A painful hip limits your activity and lifestyle. When wear and tear result in reduced mobility, hip replacement may help.

    “When a hip is worn out, surgical intervention can be approached either from the front or the back,” explains Dr. Steve Pennington, orthopedic surgeon.. “An anterior approach refers to going into the hip from the front.”

     

     

    Anterior Hip Replacement Procedure: A new approach with benefits to you

     

    The posterior approach for hip replacement was common for many years. This technique required cutting through large and small muscles, lengthening recovery time. The healing of these muscles could cause complications with dislocation if post-operative precautions weren’t heeded. “We’re always looking for ways to do a more effective surgery, with a faster recovery, and provide our patients less pain,” shares Dr. Pennington. “Better instruments have been pioneered, allowing this anterior technique to meet some of those goals.”

     

    Planning a joint replacement? Watch our online preparation class!

    Patient Benefits from the Anterior Approach to Hip Replacement Surgery

     

    One of the benefits of the anterior approach is that it doesn’t necessitate the cutting of any muscles. They can be moved to the side during surgery, which means patients don’t have to wait for cut gluteus maximus muscles to reknit. Even better, there is less risk of hip dislocation when the anterior approach is used. Worries about disrupting ligaments and muscles that hold the new hip in place while sleeping are eliminated. Additionally, there is better range-of-motion with the new hip from this approach. And, surgeons can correct leg-length differences with this technique.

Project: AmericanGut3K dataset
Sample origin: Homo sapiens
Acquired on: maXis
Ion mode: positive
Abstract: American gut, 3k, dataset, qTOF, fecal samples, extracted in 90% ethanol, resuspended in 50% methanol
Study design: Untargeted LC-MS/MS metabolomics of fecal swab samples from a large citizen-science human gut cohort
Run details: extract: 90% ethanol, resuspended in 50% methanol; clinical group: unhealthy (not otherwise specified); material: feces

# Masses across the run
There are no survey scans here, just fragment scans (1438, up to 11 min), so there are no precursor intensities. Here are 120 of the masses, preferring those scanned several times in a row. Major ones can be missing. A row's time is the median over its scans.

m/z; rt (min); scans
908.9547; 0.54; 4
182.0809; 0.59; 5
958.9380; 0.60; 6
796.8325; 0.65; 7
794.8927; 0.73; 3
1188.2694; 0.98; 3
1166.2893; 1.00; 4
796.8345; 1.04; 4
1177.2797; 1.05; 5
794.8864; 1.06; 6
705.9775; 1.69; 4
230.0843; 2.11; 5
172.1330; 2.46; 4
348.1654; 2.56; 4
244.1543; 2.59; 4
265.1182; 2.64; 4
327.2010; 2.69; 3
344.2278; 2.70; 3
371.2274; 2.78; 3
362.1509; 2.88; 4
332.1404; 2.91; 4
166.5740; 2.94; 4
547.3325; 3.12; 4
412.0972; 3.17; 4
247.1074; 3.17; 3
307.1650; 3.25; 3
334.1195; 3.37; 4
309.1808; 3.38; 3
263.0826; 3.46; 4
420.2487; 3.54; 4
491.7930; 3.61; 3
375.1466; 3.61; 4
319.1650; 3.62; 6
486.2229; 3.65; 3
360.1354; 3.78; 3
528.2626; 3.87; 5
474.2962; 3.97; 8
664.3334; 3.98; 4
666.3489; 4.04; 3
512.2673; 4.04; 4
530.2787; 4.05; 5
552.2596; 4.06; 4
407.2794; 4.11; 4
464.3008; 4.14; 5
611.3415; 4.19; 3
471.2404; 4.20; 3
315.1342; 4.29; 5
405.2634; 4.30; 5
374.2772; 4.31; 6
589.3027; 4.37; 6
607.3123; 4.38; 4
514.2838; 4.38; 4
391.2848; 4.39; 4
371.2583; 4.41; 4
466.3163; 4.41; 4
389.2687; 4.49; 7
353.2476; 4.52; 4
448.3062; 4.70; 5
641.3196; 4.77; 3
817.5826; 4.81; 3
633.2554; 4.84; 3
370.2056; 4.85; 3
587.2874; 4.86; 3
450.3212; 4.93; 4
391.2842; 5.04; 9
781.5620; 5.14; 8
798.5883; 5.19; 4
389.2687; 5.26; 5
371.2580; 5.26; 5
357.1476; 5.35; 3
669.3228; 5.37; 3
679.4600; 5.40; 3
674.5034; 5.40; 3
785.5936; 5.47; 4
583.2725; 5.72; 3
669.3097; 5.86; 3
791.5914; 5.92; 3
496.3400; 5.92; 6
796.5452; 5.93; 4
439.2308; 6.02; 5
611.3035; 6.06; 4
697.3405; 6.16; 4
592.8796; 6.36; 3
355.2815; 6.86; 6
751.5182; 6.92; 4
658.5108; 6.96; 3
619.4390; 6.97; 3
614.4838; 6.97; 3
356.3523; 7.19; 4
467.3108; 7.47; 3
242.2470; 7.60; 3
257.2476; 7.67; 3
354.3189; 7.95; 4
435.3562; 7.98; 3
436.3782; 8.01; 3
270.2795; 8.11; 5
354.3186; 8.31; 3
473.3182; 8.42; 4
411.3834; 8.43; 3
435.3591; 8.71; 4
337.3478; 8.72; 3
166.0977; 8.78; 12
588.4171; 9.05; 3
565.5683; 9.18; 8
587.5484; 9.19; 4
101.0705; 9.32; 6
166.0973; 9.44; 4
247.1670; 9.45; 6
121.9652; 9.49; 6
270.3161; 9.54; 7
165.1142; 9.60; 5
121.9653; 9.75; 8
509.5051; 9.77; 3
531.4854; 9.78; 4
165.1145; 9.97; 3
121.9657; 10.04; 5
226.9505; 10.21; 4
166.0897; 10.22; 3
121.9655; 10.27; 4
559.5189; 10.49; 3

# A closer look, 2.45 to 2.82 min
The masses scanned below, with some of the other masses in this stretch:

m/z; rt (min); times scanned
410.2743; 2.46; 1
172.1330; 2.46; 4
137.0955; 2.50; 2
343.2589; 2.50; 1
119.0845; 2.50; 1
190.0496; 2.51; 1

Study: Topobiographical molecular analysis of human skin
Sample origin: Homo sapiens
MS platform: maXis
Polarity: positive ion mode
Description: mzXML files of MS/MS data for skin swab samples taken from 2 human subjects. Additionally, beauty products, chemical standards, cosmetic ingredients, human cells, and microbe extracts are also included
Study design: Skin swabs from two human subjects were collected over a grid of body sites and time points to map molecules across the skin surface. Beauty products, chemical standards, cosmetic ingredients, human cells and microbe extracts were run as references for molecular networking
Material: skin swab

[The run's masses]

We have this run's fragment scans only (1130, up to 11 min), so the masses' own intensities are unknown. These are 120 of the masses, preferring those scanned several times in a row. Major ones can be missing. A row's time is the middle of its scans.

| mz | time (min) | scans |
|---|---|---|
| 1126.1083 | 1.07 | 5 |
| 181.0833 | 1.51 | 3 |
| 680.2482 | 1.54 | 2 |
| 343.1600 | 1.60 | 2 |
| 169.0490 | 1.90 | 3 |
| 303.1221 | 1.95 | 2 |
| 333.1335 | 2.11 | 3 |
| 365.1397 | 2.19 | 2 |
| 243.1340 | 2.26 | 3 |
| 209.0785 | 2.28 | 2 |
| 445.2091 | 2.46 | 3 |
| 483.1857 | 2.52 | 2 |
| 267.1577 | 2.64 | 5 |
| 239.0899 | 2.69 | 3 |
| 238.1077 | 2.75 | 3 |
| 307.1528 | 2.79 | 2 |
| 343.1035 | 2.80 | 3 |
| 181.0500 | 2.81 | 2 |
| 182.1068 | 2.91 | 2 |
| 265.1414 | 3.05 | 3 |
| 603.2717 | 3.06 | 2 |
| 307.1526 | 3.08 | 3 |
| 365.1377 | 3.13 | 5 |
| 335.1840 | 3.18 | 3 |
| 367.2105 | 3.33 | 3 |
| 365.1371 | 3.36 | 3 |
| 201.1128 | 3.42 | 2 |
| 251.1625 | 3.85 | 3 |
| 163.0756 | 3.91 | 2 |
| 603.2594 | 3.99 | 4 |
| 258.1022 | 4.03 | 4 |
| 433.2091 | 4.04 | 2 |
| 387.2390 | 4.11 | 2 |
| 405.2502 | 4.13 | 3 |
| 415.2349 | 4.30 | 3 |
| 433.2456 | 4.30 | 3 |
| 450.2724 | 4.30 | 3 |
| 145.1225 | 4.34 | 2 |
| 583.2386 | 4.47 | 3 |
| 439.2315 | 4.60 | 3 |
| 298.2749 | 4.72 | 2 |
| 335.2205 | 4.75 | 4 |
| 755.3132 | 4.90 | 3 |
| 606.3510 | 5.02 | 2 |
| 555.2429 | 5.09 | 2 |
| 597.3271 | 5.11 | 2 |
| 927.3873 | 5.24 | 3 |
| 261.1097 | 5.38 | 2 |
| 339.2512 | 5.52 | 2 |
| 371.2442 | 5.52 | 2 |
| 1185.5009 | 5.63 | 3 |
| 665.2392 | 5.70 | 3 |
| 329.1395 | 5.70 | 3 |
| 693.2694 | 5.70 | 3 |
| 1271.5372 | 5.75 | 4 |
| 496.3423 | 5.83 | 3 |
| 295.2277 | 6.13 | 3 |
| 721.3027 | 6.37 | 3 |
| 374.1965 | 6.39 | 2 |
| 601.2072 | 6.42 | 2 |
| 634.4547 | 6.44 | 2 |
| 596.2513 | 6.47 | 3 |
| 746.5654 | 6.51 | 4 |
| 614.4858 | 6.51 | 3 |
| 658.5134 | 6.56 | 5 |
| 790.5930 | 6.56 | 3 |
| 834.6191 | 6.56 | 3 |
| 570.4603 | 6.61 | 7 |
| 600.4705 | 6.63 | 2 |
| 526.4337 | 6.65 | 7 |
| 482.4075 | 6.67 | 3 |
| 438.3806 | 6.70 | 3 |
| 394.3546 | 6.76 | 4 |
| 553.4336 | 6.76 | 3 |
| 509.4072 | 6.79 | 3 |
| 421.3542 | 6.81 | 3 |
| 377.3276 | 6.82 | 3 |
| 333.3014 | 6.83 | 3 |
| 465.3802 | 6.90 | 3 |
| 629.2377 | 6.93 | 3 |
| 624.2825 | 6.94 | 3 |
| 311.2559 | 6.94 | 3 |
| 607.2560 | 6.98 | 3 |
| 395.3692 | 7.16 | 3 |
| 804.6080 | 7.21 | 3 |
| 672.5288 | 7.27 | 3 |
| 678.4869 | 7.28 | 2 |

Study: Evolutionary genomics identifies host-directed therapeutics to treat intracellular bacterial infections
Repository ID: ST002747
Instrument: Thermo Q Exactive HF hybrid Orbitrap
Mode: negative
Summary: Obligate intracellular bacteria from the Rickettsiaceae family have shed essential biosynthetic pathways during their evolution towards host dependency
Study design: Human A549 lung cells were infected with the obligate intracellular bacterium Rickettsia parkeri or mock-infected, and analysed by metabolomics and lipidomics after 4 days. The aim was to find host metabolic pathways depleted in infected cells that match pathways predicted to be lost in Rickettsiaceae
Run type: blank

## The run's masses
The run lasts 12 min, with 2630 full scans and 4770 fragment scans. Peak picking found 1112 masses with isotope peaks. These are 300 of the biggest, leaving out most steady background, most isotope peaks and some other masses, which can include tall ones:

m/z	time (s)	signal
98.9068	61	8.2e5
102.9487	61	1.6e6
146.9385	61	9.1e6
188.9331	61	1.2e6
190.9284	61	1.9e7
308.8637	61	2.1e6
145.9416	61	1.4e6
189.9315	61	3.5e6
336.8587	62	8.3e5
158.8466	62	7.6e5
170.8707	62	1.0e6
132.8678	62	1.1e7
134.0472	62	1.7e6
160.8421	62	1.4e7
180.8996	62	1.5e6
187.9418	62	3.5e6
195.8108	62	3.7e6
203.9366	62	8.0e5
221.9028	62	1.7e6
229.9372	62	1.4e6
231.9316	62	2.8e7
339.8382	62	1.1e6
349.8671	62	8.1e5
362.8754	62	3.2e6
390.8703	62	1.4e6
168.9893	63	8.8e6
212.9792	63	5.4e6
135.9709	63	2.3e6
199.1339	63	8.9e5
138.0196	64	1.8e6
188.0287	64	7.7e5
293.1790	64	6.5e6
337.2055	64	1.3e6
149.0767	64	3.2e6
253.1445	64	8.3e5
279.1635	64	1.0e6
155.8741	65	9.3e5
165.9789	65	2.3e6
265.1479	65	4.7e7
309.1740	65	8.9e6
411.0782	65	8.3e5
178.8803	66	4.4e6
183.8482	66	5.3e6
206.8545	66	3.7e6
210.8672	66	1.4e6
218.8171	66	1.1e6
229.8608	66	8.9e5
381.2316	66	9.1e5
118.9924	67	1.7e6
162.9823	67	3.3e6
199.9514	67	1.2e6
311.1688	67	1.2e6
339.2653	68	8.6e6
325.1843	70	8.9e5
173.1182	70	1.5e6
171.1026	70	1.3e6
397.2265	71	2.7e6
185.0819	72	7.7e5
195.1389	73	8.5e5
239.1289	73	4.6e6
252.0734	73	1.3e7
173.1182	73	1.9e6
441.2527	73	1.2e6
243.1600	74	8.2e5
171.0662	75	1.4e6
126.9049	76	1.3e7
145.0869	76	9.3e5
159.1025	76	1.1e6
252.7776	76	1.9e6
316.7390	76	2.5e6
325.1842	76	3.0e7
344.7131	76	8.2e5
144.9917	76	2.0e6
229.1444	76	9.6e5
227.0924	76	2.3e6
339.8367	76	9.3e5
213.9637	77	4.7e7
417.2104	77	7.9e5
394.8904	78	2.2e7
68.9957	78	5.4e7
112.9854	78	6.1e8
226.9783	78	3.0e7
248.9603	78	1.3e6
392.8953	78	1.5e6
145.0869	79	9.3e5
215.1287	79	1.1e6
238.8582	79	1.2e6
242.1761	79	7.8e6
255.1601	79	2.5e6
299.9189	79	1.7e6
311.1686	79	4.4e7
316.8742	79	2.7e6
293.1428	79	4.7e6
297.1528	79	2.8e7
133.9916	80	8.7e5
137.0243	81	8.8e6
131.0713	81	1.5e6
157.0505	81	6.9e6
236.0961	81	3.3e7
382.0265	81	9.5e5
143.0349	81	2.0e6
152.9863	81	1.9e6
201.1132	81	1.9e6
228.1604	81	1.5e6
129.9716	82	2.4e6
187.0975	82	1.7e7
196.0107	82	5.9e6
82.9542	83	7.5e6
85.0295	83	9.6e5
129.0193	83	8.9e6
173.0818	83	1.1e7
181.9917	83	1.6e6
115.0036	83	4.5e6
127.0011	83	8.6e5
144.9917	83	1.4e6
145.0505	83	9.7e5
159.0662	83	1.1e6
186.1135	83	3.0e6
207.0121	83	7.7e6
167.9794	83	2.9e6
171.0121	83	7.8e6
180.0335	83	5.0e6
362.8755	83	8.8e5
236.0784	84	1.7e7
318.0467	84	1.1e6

Some patients can return home the same day as surgery, but many spend one night in the hospital. Dr. Pennington assures, “Within just a few hours of surgery patients can be up, bearing full weight and working on full range of motion.”

     

     

    Am I a candidate for Anterior Hip Replacement Surgery?

     

    This technique is designed for those who have arthritis in the hip. A worn-out ball-in-socket joint is extremely painful, and those who require arthritis-based hip replacement can realize the many benefits of the anterior approach.

     

    Dr. Pennington adds that patients with a body mass index (BMI) of 35 or higher are not ideal candidates for an anterior procedure. “If a patient’s midsection hangs over a little too far, that can cause some wound problems post-surgery,” he informs. If overweight or obese patients are able to reduce their weight prior to surgery, candidacy would be reevaluated. Ultimately, the anterior approach reduces recovery time and improves patient outcomes, aligning with the mission of Pullman's orthopedic department. “We really try to be a full-service orthopedic entity here at Pullman. We’re constantly updating our service offerings, and I think the anterior approach is the wave of the future.”

     

     

    Watch the Online Preparation Class

     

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